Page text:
The design they chose includes a blue line through the center of the banner based on a satellite image of the Cedar River. Blocks of red, green and orange spread across it horizontally. Lilly said the ability to transfer the design to a banner and how colors matched the downtown area’s branding gave it an edge.

Participating in the CAPS can give businesses and organizations “an option for some of those projects you can’t get to,” she said. In addition, the program “helps foster the next generation of community leaders.”

Interest growing

Cedar Falls CAPS leaders are working across school lines to help their brand of career education proliferate. Teachers with Jesup and Columbus high schools are being trained so each can set up their own programs, which could begin second semester. Like the Cedar Falls program, the two schools will partner with businesses at off-campus locations to provide real-world career experiences.

“We think this model has some legs to it and a lot of potential,” said Wiechmann. “We just need to figure out all the bugs.”

Jesup’s program will be located in a building being renovated by its partners, Farmers State Bank and Heartland Technology.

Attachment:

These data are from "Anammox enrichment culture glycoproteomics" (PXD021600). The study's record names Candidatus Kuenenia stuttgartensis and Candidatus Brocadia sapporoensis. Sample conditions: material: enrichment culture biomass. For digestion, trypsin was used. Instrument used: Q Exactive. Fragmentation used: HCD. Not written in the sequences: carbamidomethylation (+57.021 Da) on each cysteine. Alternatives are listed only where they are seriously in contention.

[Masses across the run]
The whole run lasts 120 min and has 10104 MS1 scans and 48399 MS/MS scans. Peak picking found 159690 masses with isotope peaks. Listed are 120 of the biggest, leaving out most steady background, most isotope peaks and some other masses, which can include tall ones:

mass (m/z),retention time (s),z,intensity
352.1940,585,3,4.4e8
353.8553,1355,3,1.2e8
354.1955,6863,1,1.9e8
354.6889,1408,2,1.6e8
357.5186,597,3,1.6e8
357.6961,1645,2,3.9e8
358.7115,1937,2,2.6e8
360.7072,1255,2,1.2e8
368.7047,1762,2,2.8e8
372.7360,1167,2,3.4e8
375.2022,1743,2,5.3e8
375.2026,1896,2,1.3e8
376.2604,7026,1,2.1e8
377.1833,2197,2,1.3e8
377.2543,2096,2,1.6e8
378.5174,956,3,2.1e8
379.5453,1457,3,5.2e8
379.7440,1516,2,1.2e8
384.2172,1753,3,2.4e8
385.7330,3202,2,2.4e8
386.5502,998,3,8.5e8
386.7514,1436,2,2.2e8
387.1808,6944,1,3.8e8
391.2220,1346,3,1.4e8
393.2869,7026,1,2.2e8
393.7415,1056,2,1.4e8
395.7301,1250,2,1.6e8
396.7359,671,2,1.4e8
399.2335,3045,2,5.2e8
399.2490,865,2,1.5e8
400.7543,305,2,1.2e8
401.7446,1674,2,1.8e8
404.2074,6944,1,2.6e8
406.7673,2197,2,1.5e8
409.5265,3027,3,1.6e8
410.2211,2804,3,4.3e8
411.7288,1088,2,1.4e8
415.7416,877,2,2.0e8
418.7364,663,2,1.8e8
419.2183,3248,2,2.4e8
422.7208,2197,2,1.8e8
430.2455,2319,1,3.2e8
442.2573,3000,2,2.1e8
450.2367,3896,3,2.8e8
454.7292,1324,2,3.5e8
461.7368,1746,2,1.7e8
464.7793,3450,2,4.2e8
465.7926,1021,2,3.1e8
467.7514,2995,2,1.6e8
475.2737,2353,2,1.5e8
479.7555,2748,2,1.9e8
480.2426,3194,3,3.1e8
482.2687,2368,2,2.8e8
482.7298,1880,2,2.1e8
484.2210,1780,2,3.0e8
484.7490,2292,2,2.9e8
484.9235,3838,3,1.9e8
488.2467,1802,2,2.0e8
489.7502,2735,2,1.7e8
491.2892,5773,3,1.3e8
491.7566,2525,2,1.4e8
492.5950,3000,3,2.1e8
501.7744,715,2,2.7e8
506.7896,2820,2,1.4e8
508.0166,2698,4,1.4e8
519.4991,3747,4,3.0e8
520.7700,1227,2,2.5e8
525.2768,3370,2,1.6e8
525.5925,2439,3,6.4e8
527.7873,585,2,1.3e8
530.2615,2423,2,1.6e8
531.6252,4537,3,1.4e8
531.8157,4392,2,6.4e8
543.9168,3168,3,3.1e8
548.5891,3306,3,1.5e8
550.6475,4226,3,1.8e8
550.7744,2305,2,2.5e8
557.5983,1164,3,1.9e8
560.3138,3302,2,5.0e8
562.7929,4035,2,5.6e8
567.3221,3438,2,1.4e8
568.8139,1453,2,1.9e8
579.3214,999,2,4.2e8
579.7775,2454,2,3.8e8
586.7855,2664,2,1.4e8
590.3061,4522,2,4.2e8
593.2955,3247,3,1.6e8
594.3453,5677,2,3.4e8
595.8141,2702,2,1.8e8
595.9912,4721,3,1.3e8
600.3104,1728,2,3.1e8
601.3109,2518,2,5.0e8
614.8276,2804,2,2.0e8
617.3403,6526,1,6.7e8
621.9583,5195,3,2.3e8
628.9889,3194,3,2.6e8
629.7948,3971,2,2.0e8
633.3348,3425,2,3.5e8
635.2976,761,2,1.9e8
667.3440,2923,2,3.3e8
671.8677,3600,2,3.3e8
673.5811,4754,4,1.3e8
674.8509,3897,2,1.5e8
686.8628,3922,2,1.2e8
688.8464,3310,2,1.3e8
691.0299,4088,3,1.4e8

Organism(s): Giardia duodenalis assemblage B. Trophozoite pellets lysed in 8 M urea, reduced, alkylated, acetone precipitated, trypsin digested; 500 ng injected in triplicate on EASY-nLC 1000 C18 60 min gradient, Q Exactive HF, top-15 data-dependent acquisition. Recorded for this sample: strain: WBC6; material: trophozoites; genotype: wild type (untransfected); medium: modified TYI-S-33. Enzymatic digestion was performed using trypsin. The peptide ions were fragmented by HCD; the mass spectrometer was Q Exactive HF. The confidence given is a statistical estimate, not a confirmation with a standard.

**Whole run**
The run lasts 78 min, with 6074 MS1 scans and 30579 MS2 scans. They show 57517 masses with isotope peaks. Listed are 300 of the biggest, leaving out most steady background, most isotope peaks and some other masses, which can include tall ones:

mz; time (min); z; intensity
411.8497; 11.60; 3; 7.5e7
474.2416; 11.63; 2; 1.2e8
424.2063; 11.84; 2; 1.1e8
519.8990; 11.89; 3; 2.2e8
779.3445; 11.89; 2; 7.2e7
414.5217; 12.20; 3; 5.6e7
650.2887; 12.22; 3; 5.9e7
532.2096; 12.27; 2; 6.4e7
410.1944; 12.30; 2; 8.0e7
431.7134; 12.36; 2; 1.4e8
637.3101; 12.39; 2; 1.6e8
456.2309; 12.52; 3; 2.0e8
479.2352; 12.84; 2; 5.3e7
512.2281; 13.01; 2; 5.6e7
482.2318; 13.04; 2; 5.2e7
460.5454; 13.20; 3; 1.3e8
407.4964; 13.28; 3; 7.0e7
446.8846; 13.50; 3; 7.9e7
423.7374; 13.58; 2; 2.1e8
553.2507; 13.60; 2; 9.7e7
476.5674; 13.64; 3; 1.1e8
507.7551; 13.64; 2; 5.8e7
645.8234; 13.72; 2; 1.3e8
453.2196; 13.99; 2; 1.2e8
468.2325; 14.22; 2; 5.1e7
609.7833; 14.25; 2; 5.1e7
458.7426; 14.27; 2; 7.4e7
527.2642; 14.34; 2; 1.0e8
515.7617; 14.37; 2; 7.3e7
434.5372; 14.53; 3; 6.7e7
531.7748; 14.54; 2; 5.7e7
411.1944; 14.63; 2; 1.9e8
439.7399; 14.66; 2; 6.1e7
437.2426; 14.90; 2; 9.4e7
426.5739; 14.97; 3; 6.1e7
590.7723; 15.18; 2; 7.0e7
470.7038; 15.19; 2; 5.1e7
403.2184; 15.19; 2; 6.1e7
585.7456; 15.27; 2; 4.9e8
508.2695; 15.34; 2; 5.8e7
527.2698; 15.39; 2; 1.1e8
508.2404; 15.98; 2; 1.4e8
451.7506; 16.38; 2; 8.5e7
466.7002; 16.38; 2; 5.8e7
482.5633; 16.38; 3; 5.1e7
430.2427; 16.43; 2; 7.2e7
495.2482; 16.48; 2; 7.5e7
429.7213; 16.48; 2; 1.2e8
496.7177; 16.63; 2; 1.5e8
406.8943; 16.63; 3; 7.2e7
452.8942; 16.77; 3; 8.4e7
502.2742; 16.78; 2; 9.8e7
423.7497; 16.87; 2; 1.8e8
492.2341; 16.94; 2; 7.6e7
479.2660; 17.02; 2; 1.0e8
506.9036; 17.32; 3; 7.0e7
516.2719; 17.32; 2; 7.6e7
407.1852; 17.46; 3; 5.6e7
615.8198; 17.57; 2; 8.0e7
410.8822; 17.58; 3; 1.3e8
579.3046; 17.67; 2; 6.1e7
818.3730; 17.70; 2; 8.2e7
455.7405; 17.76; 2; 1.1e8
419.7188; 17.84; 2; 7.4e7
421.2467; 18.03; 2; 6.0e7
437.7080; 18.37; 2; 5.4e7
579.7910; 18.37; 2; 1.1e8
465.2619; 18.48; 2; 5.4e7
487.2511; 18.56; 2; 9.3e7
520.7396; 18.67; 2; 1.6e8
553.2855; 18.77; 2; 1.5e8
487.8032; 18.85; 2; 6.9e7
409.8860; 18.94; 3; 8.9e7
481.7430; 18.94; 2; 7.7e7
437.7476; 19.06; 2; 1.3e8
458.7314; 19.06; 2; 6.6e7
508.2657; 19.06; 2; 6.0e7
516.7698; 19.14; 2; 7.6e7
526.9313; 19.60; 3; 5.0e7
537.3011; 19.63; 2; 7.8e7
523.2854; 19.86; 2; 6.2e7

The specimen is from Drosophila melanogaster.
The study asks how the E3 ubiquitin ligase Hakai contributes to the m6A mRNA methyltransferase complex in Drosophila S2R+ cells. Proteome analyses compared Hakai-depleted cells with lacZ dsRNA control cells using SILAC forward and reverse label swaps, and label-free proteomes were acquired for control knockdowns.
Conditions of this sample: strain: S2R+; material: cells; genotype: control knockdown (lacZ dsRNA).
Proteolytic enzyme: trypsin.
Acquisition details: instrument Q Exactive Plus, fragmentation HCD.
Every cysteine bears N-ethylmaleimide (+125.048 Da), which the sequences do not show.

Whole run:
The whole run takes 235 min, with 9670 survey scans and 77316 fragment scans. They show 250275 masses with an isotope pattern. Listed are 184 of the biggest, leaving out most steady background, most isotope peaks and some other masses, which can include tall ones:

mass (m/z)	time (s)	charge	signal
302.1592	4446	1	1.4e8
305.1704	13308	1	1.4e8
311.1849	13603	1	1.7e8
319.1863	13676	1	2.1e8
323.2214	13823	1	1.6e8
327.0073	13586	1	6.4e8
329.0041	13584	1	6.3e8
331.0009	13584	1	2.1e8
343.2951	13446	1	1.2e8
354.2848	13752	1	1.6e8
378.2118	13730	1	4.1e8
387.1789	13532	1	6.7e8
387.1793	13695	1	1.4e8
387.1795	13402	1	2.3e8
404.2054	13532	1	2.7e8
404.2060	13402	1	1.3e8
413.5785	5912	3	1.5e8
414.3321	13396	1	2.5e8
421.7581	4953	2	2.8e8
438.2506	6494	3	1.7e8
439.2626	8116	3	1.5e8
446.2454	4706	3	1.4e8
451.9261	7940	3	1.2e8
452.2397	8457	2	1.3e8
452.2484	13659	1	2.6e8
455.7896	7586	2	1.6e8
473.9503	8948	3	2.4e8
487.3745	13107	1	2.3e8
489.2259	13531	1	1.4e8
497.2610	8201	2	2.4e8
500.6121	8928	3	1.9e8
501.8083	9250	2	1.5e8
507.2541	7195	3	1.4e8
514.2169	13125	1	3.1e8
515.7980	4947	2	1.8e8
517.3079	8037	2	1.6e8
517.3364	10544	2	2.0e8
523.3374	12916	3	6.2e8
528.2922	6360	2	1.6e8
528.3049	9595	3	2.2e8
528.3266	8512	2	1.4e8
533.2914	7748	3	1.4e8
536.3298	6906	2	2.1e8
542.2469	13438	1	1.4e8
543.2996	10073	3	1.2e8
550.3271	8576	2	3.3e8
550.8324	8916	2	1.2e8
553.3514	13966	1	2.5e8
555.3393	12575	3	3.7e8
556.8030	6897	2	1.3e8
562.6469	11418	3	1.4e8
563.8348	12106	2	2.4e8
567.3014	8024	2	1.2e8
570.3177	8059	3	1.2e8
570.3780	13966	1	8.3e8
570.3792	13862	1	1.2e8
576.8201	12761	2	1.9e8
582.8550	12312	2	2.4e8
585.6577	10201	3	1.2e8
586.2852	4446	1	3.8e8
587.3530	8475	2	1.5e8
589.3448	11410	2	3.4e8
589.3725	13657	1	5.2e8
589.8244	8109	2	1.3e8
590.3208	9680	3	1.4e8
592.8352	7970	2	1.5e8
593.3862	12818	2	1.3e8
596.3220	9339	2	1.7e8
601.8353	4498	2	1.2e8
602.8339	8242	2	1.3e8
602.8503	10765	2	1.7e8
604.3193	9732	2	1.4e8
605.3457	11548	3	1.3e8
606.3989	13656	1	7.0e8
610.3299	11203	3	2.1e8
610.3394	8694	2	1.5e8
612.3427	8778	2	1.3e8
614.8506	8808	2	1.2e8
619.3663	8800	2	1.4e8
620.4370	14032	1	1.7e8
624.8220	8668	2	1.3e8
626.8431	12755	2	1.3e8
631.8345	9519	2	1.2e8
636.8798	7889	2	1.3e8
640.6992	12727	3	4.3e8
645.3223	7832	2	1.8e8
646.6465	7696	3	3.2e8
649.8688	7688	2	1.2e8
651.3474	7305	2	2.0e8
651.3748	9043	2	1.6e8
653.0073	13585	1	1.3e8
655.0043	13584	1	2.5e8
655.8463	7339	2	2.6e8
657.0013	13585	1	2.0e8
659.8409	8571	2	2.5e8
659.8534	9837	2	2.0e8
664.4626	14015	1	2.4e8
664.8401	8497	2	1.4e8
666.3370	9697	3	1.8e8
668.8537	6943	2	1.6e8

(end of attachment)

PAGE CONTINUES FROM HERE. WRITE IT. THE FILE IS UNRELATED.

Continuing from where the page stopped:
“We’re pretty excited about it. From the sound of it, it will be a co-working space that will house CAPS,” said Paul Rea, Jesup High School principal. “I know that we had a lot of support from our businesses in Jesup.”

Daniel Thole, Columbus principal, said Cedar Valley Catholic Schools’ administrators were looking for career education with a variety of components including experiential learning and opportunities to give back to the community.

“The CAPS program really allows us to do that pretty easily,” he noted. “We’re very excited for the Cedar Valley to benefit from this as much as our students.”

Details are not yet worked out concerning partner businesses or the program’s location.

“We’re still in the planning stages of all those logistics,” said Thole. “The first step was to inform the (school) board of this. Now that is passed, we’re going to begin the rest of it.”

Rea said his school is piloting CAPS on behalf of Cedar Valley Northeast, a consortium of districts that work to provide common professional development opportunities to their staffs. Others in the group include the Denver, Dunkerton, Wapsie Valley, Tripoli, Sumner-Fredericksburg and Clarksville school districts. Some or all of them may be interested in implementing the program during future years.

“I feel like we’re doing everything to get prepared to give our kids a great learning experience,” said Rea.